Dharmesh Shah is a self-professed lifelong introvert.
Shah, co-founder of software company HubSpot in Cambridge, Mass., is quieter than most. He doesn't take phone calls, avoids networking in the traditional sense and goes somewhere quiet to "recharge" after social gatherings.
He also has a keen ability to empathize. He can observe what motivates his employees, what makes them happy and what makes them successful in order to craft a positive company culture.
Shah was one of several "quiet men" discussed by Jennifer Kahnweiler, a speaker and author, and Ed Frauenheim, co-founder of San Francisco-based consultation firm The Teal Team, in their June 14 concurrent session, "Quiet Men: Tapping Male Introverts' Superpowers," at the SHRM Annual Conference & Expo 2022 in New Orleans.
"Some people think an introverted leader is an oxymoron," said Kahnweiler, author of Creating Introvert-Friendly Workplaces: How to Unleash Everyone's Talent and Performance (Berrett-Koehler, 2020). "How can you be a leader and be quiet? But some very successful people have been quiet men."
Kahnweiler said famous, successful figures who fit the label include late TV personality Fred Rogers, Apple CEO Tim Cook and former President Barack Obama, each of whom leveraged their introversion and calm demeanors to change the world.
Why Now Is the Time for Quiet Men
Quiet men are introverted males who draw strength from solitude. They have been historically undervalued, marginalized and even shamed for their introversion by Type A, more-aggressive male leaders.
Some challenges quiet men have faced in the workplace include:
- Being seen as passive.
- Having their ideas overlooked.
- Underselling themselves.
- Being exhausted by "man rules."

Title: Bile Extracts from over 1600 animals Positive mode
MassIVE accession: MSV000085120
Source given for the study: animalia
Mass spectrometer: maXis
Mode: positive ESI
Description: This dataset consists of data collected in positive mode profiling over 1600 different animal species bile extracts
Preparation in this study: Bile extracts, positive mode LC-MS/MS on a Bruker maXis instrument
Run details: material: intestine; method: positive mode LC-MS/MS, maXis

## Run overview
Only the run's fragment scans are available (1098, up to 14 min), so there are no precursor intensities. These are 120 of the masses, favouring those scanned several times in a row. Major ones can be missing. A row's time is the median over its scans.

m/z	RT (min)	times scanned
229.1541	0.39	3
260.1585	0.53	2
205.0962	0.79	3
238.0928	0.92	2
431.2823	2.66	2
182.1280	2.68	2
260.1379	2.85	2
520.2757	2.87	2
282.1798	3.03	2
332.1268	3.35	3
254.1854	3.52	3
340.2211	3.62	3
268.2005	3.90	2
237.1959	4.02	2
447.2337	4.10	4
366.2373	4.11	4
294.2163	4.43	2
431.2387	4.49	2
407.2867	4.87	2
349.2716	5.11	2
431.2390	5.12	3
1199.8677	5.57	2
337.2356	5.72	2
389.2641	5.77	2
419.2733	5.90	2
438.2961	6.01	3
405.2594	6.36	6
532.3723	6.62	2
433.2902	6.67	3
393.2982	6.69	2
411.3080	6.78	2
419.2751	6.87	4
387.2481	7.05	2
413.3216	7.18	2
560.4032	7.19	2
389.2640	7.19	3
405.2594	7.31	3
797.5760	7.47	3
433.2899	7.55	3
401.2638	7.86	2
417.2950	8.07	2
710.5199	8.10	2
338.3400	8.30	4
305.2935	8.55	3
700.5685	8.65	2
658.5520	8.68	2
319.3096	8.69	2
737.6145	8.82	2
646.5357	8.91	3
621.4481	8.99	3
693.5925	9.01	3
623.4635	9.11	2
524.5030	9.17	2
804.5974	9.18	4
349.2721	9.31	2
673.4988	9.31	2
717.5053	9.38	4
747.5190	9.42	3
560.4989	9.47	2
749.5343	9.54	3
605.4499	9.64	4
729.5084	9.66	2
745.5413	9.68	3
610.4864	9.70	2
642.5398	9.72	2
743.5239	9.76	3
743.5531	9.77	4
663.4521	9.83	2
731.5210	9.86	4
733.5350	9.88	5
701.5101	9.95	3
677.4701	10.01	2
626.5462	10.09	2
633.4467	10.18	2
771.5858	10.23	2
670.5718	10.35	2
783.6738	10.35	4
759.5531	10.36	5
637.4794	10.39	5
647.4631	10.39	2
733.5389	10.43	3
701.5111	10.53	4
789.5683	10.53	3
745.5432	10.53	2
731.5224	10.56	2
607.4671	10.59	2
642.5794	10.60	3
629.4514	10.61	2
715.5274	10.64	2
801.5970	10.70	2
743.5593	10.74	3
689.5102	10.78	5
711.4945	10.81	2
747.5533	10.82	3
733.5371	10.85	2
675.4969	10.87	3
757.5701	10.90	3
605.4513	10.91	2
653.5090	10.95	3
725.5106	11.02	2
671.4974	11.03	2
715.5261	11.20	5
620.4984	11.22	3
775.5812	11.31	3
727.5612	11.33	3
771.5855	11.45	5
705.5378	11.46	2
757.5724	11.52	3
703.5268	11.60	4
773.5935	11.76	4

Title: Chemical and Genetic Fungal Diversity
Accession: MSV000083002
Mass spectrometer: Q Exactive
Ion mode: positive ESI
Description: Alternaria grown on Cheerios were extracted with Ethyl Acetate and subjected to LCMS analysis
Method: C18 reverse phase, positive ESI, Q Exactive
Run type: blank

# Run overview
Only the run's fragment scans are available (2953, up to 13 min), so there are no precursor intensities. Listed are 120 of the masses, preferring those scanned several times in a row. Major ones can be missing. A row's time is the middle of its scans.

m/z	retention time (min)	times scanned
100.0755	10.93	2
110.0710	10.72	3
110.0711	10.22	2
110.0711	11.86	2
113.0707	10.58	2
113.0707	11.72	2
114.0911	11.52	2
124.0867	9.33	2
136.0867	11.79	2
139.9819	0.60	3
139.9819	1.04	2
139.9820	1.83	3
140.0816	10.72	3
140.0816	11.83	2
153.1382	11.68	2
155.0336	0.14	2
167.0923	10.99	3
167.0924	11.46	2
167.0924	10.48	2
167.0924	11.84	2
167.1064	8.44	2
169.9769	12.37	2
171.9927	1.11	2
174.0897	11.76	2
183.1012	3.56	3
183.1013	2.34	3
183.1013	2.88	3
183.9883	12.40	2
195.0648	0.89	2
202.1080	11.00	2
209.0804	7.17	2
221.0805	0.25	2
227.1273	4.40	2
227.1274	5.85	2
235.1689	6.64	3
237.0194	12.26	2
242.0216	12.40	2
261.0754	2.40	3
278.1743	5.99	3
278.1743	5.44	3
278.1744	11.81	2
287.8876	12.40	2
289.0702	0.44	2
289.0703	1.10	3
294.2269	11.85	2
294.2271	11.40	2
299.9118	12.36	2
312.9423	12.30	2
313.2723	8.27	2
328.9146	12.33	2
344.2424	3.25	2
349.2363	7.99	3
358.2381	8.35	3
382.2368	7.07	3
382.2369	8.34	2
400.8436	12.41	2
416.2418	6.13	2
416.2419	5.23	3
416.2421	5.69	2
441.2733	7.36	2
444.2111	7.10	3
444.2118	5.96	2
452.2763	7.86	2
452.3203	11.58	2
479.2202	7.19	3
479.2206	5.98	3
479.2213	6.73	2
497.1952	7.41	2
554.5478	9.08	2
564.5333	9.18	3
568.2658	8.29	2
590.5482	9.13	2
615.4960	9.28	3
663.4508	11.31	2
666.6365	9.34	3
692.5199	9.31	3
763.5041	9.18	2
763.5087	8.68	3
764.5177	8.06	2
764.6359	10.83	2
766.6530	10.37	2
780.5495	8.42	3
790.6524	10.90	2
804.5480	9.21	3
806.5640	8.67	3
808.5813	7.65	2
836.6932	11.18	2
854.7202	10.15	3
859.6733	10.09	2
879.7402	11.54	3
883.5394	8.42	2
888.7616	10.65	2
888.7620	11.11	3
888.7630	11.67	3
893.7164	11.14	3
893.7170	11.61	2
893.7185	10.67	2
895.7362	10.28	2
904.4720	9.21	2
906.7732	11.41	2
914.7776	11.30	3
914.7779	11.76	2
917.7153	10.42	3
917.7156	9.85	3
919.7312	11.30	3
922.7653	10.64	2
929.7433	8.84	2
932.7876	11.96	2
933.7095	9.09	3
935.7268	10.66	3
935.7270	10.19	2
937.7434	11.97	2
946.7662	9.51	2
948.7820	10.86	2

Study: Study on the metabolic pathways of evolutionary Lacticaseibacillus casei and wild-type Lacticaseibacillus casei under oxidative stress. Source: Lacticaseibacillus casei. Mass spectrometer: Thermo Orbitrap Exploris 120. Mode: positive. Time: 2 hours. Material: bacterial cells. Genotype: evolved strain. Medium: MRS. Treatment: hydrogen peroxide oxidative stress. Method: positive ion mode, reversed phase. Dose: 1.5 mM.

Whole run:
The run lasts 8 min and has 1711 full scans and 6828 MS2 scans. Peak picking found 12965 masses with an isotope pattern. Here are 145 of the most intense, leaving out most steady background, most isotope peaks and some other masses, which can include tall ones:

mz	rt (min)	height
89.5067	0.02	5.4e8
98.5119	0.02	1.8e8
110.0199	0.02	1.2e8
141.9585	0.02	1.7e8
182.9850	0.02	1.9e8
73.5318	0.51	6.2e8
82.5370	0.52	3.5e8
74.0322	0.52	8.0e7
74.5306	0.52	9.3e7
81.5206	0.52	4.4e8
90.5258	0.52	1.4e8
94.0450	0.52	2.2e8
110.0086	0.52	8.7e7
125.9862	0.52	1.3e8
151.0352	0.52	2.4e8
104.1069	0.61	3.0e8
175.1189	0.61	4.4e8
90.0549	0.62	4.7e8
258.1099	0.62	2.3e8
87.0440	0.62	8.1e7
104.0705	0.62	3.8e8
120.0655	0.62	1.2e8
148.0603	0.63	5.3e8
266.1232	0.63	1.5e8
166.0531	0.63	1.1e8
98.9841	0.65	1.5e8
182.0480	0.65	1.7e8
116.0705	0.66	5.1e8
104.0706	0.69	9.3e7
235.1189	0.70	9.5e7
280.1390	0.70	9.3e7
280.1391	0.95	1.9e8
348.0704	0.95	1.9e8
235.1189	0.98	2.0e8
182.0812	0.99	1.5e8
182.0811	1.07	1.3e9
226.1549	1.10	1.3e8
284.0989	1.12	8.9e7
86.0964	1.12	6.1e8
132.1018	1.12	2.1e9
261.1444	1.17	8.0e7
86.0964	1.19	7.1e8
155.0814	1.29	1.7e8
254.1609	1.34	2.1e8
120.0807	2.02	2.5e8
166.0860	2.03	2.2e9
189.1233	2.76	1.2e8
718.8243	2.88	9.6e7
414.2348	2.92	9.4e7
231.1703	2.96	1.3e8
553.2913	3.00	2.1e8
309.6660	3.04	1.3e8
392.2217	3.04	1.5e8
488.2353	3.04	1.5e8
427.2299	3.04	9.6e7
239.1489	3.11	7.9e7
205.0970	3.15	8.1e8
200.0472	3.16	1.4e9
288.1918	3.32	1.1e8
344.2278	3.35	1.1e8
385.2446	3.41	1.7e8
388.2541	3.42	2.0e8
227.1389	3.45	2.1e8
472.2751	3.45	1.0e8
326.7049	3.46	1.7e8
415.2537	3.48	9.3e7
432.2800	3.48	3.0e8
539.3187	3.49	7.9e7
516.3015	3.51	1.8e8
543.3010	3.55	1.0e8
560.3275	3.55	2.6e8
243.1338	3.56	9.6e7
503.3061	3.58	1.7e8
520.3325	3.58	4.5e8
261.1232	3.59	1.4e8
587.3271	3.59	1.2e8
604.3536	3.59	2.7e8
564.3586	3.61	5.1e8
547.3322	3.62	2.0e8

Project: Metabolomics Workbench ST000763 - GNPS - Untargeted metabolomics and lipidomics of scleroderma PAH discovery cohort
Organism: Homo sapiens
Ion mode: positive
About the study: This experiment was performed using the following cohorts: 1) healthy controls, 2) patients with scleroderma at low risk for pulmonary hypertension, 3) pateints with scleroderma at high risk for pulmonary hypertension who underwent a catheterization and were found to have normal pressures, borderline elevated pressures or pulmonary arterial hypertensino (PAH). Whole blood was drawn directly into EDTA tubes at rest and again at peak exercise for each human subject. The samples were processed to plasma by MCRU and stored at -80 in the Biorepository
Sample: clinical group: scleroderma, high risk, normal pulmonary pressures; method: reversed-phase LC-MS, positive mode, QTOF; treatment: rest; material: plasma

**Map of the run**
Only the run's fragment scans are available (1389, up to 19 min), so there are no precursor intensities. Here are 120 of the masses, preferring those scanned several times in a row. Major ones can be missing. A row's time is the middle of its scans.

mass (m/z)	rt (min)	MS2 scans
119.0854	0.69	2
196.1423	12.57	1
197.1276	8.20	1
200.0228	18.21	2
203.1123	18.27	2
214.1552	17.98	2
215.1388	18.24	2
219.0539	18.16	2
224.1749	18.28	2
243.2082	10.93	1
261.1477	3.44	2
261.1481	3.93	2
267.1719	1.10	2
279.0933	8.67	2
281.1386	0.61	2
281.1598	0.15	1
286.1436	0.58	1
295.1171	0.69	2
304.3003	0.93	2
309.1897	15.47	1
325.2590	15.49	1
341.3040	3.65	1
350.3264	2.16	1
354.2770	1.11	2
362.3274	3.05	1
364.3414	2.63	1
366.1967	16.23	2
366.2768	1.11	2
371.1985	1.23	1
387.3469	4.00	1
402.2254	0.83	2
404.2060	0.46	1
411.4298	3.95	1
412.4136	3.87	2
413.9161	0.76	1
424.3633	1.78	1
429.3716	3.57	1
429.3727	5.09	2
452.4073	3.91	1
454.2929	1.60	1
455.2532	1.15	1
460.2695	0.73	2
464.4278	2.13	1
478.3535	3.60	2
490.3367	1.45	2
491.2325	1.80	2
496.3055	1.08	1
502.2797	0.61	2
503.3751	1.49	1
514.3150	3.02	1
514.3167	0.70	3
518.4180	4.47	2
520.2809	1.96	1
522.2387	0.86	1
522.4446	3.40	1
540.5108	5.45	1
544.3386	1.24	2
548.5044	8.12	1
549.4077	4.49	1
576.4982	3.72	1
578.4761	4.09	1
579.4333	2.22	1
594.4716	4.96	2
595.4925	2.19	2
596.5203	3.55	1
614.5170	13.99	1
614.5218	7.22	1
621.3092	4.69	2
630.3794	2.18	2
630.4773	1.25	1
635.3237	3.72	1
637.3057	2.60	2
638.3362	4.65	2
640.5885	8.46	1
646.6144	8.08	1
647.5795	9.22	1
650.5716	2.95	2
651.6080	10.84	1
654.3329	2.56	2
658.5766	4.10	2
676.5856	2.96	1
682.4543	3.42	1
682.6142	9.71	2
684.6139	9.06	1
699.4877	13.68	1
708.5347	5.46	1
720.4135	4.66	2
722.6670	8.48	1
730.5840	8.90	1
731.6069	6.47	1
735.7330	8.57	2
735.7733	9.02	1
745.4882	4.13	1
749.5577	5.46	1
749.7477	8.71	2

But Frauenheim, co-author of Reinventing Masculinity: The Liberating Power of Compassion and Connection (Berrett-Koehler, 2020), said introverted men are uniquely suited to today's faster, fairness-focused business climate. For example, the emergence of the #MeToo and Black Lives Matter movements have placed a greater emphasis on equality and diversity in the workplace.
"Men, especially white men, are [being] asked to listen more than speak," Frauenheim said. "They're asked to have power with others, not over others. Quiet men are better equipped to do this than extroverted men."
Additionally, as the COVID-19 pandemic has led to increased mental health problems worldwide, introverted individuals have experienced growing success and appreciation for their ability to:
- Build relationships.
- Advocate for others.
- Stay calm.
- Listen with engagement.
- Think deeply about problems or situations.
"Quiet men are good at advocating for others," Kahnweiler added. "They check in with people about their lives."
Frauenheim noted that extroverted men have their own set of strengths, including the ability to forge connections with large numbers of people. But he noted that "the time now calls for a more balanced male that doesn't fit into that Type A personality."
How Organizations Can Support Quiet Men
Kahnweiler and Frauenheim said being introverted doesn't necessarily mean someone is being cold or distant. Instead of judging introverted employees, business leaders and HR professionals should show support and avoid shaming them for their dispositions.
Managers should consider:
- Starting conversations with these workers.
- Spotlighting quiet leaders.
- Sponsoring employee resource groups for quiet employees.
- Creating designated quiet spaces.
It could also be helpful to incorporate periodic quiet times for employees, particularly workers who are introverted, Kahnweiler said. Taking breaks to recharge their internal batteries can support the mental health of quiet people and improve their performance.
"If we can amplify voices of quiet men and utilize their talents," Kahnweiler explained, "then we are helping organizations and we are making a difference in the world."